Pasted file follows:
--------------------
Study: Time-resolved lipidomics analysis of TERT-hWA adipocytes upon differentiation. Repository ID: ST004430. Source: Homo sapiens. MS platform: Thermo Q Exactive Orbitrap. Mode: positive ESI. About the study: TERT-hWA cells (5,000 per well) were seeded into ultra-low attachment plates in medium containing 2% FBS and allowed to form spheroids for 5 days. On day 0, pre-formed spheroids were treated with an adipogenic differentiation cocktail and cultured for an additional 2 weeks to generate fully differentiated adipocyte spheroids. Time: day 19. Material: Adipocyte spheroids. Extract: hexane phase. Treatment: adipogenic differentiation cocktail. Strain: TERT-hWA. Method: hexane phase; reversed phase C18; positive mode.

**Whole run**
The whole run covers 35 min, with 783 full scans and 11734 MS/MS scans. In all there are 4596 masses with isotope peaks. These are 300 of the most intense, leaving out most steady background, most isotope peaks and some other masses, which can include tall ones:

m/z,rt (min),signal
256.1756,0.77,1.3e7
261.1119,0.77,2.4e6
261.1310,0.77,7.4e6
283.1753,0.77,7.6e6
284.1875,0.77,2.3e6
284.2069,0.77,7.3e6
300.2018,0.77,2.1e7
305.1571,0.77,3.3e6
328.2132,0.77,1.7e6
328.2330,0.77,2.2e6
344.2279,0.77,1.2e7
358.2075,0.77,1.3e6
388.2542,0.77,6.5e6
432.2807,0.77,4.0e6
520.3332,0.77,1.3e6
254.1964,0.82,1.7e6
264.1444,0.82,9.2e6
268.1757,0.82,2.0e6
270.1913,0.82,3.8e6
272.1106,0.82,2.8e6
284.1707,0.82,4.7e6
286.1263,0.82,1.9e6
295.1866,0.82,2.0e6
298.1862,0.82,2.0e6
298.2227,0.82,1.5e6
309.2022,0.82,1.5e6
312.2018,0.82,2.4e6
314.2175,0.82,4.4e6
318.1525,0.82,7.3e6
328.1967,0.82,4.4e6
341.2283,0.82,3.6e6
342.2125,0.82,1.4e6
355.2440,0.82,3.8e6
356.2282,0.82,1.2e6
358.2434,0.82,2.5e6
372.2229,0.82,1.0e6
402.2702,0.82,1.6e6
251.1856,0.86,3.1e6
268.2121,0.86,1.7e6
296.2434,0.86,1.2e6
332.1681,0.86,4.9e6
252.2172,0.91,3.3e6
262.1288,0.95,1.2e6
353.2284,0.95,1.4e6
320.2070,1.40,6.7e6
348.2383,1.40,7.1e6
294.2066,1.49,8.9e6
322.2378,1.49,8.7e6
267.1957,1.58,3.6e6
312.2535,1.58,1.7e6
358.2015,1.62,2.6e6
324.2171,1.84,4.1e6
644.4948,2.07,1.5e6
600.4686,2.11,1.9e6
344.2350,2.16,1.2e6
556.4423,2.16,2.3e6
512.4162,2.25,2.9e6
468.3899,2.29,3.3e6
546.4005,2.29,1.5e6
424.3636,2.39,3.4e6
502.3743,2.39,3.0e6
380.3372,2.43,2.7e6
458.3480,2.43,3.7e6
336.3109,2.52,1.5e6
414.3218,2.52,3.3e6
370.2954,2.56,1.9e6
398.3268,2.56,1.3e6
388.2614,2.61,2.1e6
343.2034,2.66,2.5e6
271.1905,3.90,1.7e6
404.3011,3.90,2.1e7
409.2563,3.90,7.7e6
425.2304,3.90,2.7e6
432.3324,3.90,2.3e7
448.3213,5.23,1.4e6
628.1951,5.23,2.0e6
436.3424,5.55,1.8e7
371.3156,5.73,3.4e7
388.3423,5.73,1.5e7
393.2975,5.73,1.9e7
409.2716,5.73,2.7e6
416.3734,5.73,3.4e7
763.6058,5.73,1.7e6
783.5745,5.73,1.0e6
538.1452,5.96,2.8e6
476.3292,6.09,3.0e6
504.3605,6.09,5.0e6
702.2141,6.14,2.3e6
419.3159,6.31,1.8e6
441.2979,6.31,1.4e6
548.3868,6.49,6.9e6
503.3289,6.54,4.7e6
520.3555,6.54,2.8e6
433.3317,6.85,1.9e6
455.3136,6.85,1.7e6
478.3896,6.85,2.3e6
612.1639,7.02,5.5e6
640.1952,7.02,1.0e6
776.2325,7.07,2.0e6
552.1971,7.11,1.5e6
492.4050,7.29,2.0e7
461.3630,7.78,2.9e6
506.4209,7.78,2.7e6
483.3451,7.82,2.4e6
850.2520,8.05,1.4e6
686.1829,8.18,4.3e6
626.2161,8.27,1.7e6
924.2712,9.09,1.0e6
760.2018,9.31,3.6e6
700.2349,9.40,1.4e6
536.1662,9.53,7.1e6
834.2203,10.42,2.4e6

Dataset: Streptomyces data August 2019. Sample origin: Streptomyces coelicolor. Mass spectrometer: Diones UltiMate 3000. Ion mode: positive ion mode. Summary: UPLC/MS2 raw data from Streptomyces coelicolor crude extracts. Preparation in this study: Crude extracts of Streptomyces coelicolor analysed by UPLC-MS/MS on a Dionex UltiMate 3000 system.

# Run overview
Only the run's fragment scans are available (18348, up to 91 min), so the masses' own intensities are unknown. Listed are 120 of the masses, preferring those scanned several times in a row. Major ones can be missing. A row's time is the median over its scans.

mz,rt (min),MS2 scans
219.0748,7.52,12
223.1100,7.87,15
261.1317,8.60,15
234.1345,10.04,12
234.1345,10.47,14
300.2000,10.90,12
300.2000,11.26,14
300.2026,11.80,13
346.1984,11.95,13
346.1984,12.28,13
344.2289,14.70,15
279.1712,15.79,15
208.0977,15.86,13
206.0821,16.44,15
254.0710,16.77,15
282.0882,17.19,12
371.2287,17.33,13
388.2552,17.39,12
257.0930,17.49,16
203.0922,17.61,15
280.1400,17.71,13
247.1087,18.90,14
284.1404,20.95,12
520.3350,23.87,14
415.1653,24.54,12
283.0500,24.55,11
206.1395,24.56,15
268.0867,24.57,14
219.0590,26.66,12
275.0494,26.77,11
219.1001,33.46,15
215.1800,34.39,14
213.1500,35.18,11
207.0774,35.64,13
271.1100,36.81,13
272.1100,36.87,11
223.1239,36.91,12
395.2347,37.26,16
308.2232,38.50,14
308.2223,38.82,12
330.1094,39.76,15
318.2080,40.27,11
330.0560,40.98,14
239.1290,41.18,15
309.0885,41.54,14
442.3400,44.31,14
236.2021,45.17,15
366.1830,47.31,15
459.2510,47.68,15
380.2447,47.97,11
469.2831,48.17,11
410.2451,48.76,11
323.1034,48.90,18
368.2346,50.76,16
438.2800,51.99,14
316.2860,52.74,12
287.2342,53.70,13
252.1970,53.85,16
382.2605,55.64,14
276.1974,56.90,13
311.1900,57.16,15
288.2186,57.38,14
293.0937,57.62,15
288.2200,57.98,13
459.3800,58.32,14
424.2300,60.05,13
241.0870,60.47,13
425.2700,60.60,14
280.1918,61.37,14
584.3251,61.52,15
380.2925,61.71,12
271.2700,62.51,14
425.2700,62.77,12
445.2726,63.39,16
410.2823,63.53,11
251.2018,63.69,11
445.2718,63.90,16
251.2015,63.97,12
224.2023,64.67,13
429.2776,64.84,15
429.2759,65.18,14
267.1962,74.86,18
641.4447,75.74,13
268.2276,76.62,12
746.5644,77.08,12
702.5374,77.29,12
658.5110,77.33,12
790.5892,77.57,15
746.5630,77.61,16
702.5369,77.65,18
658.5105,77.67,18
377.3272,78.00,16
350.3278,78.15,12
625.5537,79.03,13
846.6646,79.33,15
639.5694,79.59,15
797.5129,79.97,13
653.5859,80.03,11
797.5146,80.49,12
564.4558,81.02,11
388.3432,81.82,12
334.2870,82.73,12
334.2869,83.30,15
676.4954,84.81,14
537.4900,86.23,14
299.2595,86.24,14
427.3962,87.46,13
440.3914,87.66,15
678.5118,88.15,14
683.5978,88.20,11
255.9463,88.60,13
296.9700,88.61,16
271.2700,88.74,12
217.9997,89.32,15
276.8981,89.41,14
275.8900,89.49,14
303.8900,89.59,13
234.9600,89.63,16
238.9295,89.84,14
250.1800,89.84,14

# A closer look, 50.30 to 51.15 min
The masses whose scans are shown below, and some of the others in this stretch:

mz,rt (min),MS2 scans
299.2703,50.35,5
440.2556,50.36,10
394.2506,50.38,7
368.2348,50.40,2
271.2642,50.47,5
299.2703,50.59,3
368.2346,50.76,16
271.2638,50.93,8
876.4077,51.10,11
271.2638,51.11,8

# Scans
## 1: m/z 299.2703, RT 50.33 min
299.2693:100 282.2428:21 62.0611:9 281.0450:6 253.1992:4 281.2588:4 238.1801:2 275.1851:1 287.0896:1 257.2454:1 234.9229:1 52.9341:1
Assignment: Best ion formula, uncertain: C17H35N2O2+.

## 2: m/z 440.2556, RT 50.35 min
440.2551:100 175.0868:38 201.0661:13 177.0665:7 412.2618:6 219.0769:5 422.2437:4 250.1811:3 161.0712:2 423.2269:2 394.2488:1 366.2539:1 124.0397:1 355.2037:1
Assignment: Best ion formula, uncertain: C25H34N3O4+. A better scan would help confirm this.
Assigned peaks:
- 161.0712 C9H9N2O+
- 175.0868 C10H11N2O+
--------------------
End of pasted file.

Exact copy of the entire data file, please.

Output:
Study: Time-resolved lipidomics analysis of TERT-hWA adipocytes upon differentiation. Repository ID: ST004430. Source: Homo sapiens. MS platform: Thermo Q Exactive Orbitrap. Mode: positive ESI. About the study: TERT-hWA cells (5,000 per well) were seeded into ultra-low attachment plates in medium containing 2% FBS and allowed to form spheroids for 5 days. On day 0, pre-formed spheroids were treated with an adipogenic differentiation cocktail and cultured for an additional 2 weeks to generate fully differentiated adipocyte spheroids. Time: day 19. Material: Adipocyte spheroids. Extract: hexane phase. Treatment: adipogenic differentiation cocktail. Strain: TERT-hWA. Method: hexane phase; reversed phase C18; positive mode.

**Whole run**
The whole run covers 35 min, with 783 full scans and 11734 MS/MS scans. In all there are 4596 masses with isotope peaks. These are 300 of the most intense, leaving out most steady background, most isotope peaks and some other masses, which can include tall ones:

m/z,rt (min),signal
256.1756,0.77,1.3e7
261.1119,0.77,2.4e6
261.1310,0.77,7.4e6
283.1753,0.77,7.6e6
284.1875,0.77,2.3e6
284.2069,0.77,7.3e6
300.2018,0.77,2.1e7
305.1571,0.77,3.3e6
328.2132,0.77,1.7e6
328.2330,0.77,2.2e6
344.2279,0.77,1.2e7
358.2075,0.77,1.3e6
388.2542,0.77,6.5e6
432.2807,0.77,4.0e6
520.3332,0.77,1.3e6
254.1964,0.82,1.7e6
264.1444,0.82,9.2e6
268.1757,0.82,2.0e6
270.1913,0.82,3.8e6
272.1106,0.82,2.8e6
284.1707,0.82,4.7e6
286.1263,0.82,1.9e6
295.1866,0.82,2.0e6
298.1862,0.82,2.0e6
298.2227,0.82,1.5e6
309.2022,0.82,1.5e6
312.2018,0.82,2.4e6
314.2175,0.82,4.4e6
318.1525,0.82,7.3e6
328.1967,0.82,4.4e6
341.2283,0.82,3.6e6
342.2125,0.82,1.4e6
355.2440,0.82,3.8e6
356.2282,0.82,1.2e6
358.2434,0.82,2.5e6
372.2229,0.82,1.0e6
402.2702,0.82,1.6e6
251.1856,0.86,3.1e6
268.2121,0.86,1.7e6
296.2434,0.86,1.2e6
332.1681,0.86,4.9e6
252.2172,0.91,3.3e6
262.1288,0.95,1.2e6
353.2284,0.95,1.4e6
320.2070,1.40,6.7e6
348.2383,1.40,7.1e6
294.2066,1.49,8.9e6
322.2378,1.49,8.7e6
267.1957,1.58,3.6e6
312.2535,1.58,1.7e6
358.2015,1.62,2.6e6
324.2171,1.84,4.1e6
644.4948,2.07,1.5e6
600.4686,2.11,1.9e6
344.2350,2.16,1.2e6
556.4423,2.16,2.3e6
512.4162,2.25,2.9e6
468.3899,2.29,3.3e6
546.4005,2.29,1.5e6
424.3636,2.39,3.4e6
502.3743,2.39,3.0e6
380.3372,2.43,2.7e6
458.3480,2.43,3.7e6
336.3109,2.52,1.5e6
414.3218,2.52,3.3e6
370.2954,2.56,1.9e6
398.3268,2.56,1.3e6
388.2614,2.61,2.1e6
343.2034,2.66,2.5e6
271.1905,3.90,1.7e6
404.3011,3.90,2.1e7
409.2563,3.90,7.7e6
425.2304,3.90,2.7e6
432.3324,3.90,2.3e7
448.3213,5.23,1.4e6
628.1951,5.23,2.0e6
436.3424,5.55,1.8e7
371.3156,5.73,3.4e7
388.3423,5.73,1.5e7
393.2975,5.73,1.9e7
409.2716,5.73,2.7e6
416.3734,5.73,3.4e7
763.6058,5.73,1.7e6
783.5745,5.73,1.0e6
538.1452,5.96,2.8e6
476.3292,6.09,3.0e6
504.3605,6.09,5.0e6
702.2141,6.14,2.3e6
419.3159,6.31,1.8e6
441.2979,6.31,1.4e6
548.3868,6.49,6.9e6
503.3289,6.54,4.7e6
520.3555,6.54,2.8e6
433.3317,6.85,1.9e6
455.3136,6.85,1.7e6
478.3896,6.85,2.3e6
612.1639,7.02,5.5e6
640.1952,7.02,1.0e6
776.2325,7.07,2.0e6
552.1971,7.11,1.5e6
492.4050,7.29,2.0e7
461.3630,7.78,2.9e6
506.4209,7.78,2.7e6
483.3451,7.82,2.4e6
850.2520,8.05,1.4e6
686.1829,8.18,4.3e6
626.2161,8.27,1.7e6
924.2712,9.09,1.0e6
760.2018,9.31,3.6e6
700.2349,9.40,1.4e6
536.1662,9.53,7.1e6
834.2203,10.42,2.4e6

Dataset: Streptomyces data August 2019. Sample origin: Streptomyces coelicolor. Mass spectrometer: Diones UltiMate 3000. Ion mode: positive ion mode. Summary: UPLC/MS2 raw data from Streptomyces coelicolor crude extracts. Preparation in this study: Crude extracts of Streptomyces coelicolor analysed by UPLC-MS/MS on a Dionex UltiMate 3000 system.

# Run overview
Only the run's fragment scans are available (18348, up to 91 min), so the masses' own intensities are unknown. Listed are 120 of the masses, preferring those scanned several times in a row. Major ones can be missing. A row's time is the median over its scans.

mz,rt (min),MS2 scans
219.0748,7.52,12
223.1100,7.87,15
261.1317,8.60,15
234.1345,10.04,12
234.1345,10.47,14
300.2000,10.90,12
300.2000,11.26,14
300.2026,11.80,13
346.1984,11.95,13
346.1984,12.28,13
344.2289,14.70,15
279.1712,15.79,15
208.0977,15.86,13
206.0821,16.44,15
254.0710,16.77,15
282.0882,17.19,12
371.2287,17.33,13
388.2552,17.39,12
257.0930,17.49,16
203.0922,17.61,15
280.1400,17.71,13
247.1087,18.90,14
284.1404,20.95,12
520.3350,23.87,14
415.1653,24.54,12
283.0500,24.55,11
206.1395,24.56,15
268.0867,24.57,14
219.0590,26.66,12
275.0494,26.77,11
219.1001,33.46,15
215.1800,34.39,14
213.1500,35.18,11
207.0774,35.64,13
271.1100,36.81,13
272.1100,36.87,11
223.1239,36.91,12
395.2347,37.26,16
308.2232,38.50,14
308.2223,38.82,12
330.1094,39.76,15
318.2080,40.27,11
330.0560,40.98,14
239.1290,41.18,15
309.0885,41.54,14
442.3400,44.31,14
236.2021,45.17,15
366.1830,47.31,15
459.2510,47.68,15
380.2447,47.97,11
469.2831,48.17,11
410.2451,48.76,11
323.1034,48.90,18
368.2346,50.76,16
438.2800,51.99,14
316.2860,52.74,12
287.2342,53.70,13
252.1970,53.85,16
382.2605,55.64,14
276.1974,56.90,13
311.1900,57.16,15
288.2186,57.38,14
293.0937,57.62,15
288.2200,57.98,13
459.3800,58.32,14
424.2300,60.05,13
241.0870,60.47,13
425.2700,60.60,14
280.1918,61.37,14
584.3251,61.52,15
380.2925,61.71,12
271.2700,62.51,14
425.2700,62.77,12
445.2726,63.39,16
410.2823,63.53,11
251.2018,63.69,11
445.2718,63.90,16
251.2015,63.97,12
224.2023,64.67,13
429.2776,64.84,15
429.2759,65.18,14
267.1962,74.86,18
641.4447,75.74,13
268.2276,76.62,12
746.5644,77.08,12
702.5374,77.29,12
658.5110,77.33,12
790.5892,77.57,15
746.5630,77.61,16
702.5369,77.65,18
658.5105,77.67,18
377.3272,78.00,16
350.3278,78.15,12
625.5537,79.03,13
846.6646,79.33,15
639.5694,79.59,15
797.5129,79.97,13
653.5859,80.03,11
797.5146,80.49,12
564.4558,81.02,11
388.3432,81.82,12
334.2870,82.73,12
334.2869,83.30,15
676.4954,84.81,14
537.4900,86.23,14
299.2595,86.24,14
427.3962,87.46,13
440.3914,87.66,15
678.5118,88.15,14
683.5978,88.20,11
255.9463,88.60,13
296.9700,88.61,16
271.2700,88.74,12
217.9997,89.32,15
276.8981,89.41,14
275.8900,89.49,14
303.8900,89.59,13
234.9600,89.63,16
238.9295,89.84,14
250.1800,89.84,14

# A closer look, 50.30 to 51.15 min
The masses whose scans are shown below, and some of the others in this stretch:

mz,rt (min),MS2 scans
299.2703,50.35,5
440.2556,50.36,10
394.2506,50.38,7
368.2348,50.40,2
271.2642,50.47,5
299.2703,50.59,3
368.2346,50.76,16
271.2638,50.93,8
876.4077,51.10,11
271.2638,51.11,8

# Scans
## 1: m/z 299.2703, RT 50.33 min
299.2693:100 282.2428:21 62.0611:9 281.0450:6 253.1992:4 281.2588:4 238.1801:2 275.1851:1 287.0896:1 257.2454:1 234.9229:1 52.9341:1
Assignment: Best ion formula, uncertain: C17H35N2O2+.

## 2: m/z 440.2556, RT 50.35 min
440.2551:100 175.0868:38 201.0661:13 177.0665:7 412.2618:6 219.0769:5 422.2437:4 250.1811:3 161.0712:2 423.2269:2 394.2488:1 366.2539:1 124.0397:1 355.2037:1
Assignment: Best ion formula, uncertain: C25H34N3O4+. A better scan would help confirm this.
Assigned peaks:
- 161.0712 C9H9N2O+
- 175.0868 C10H11N2O+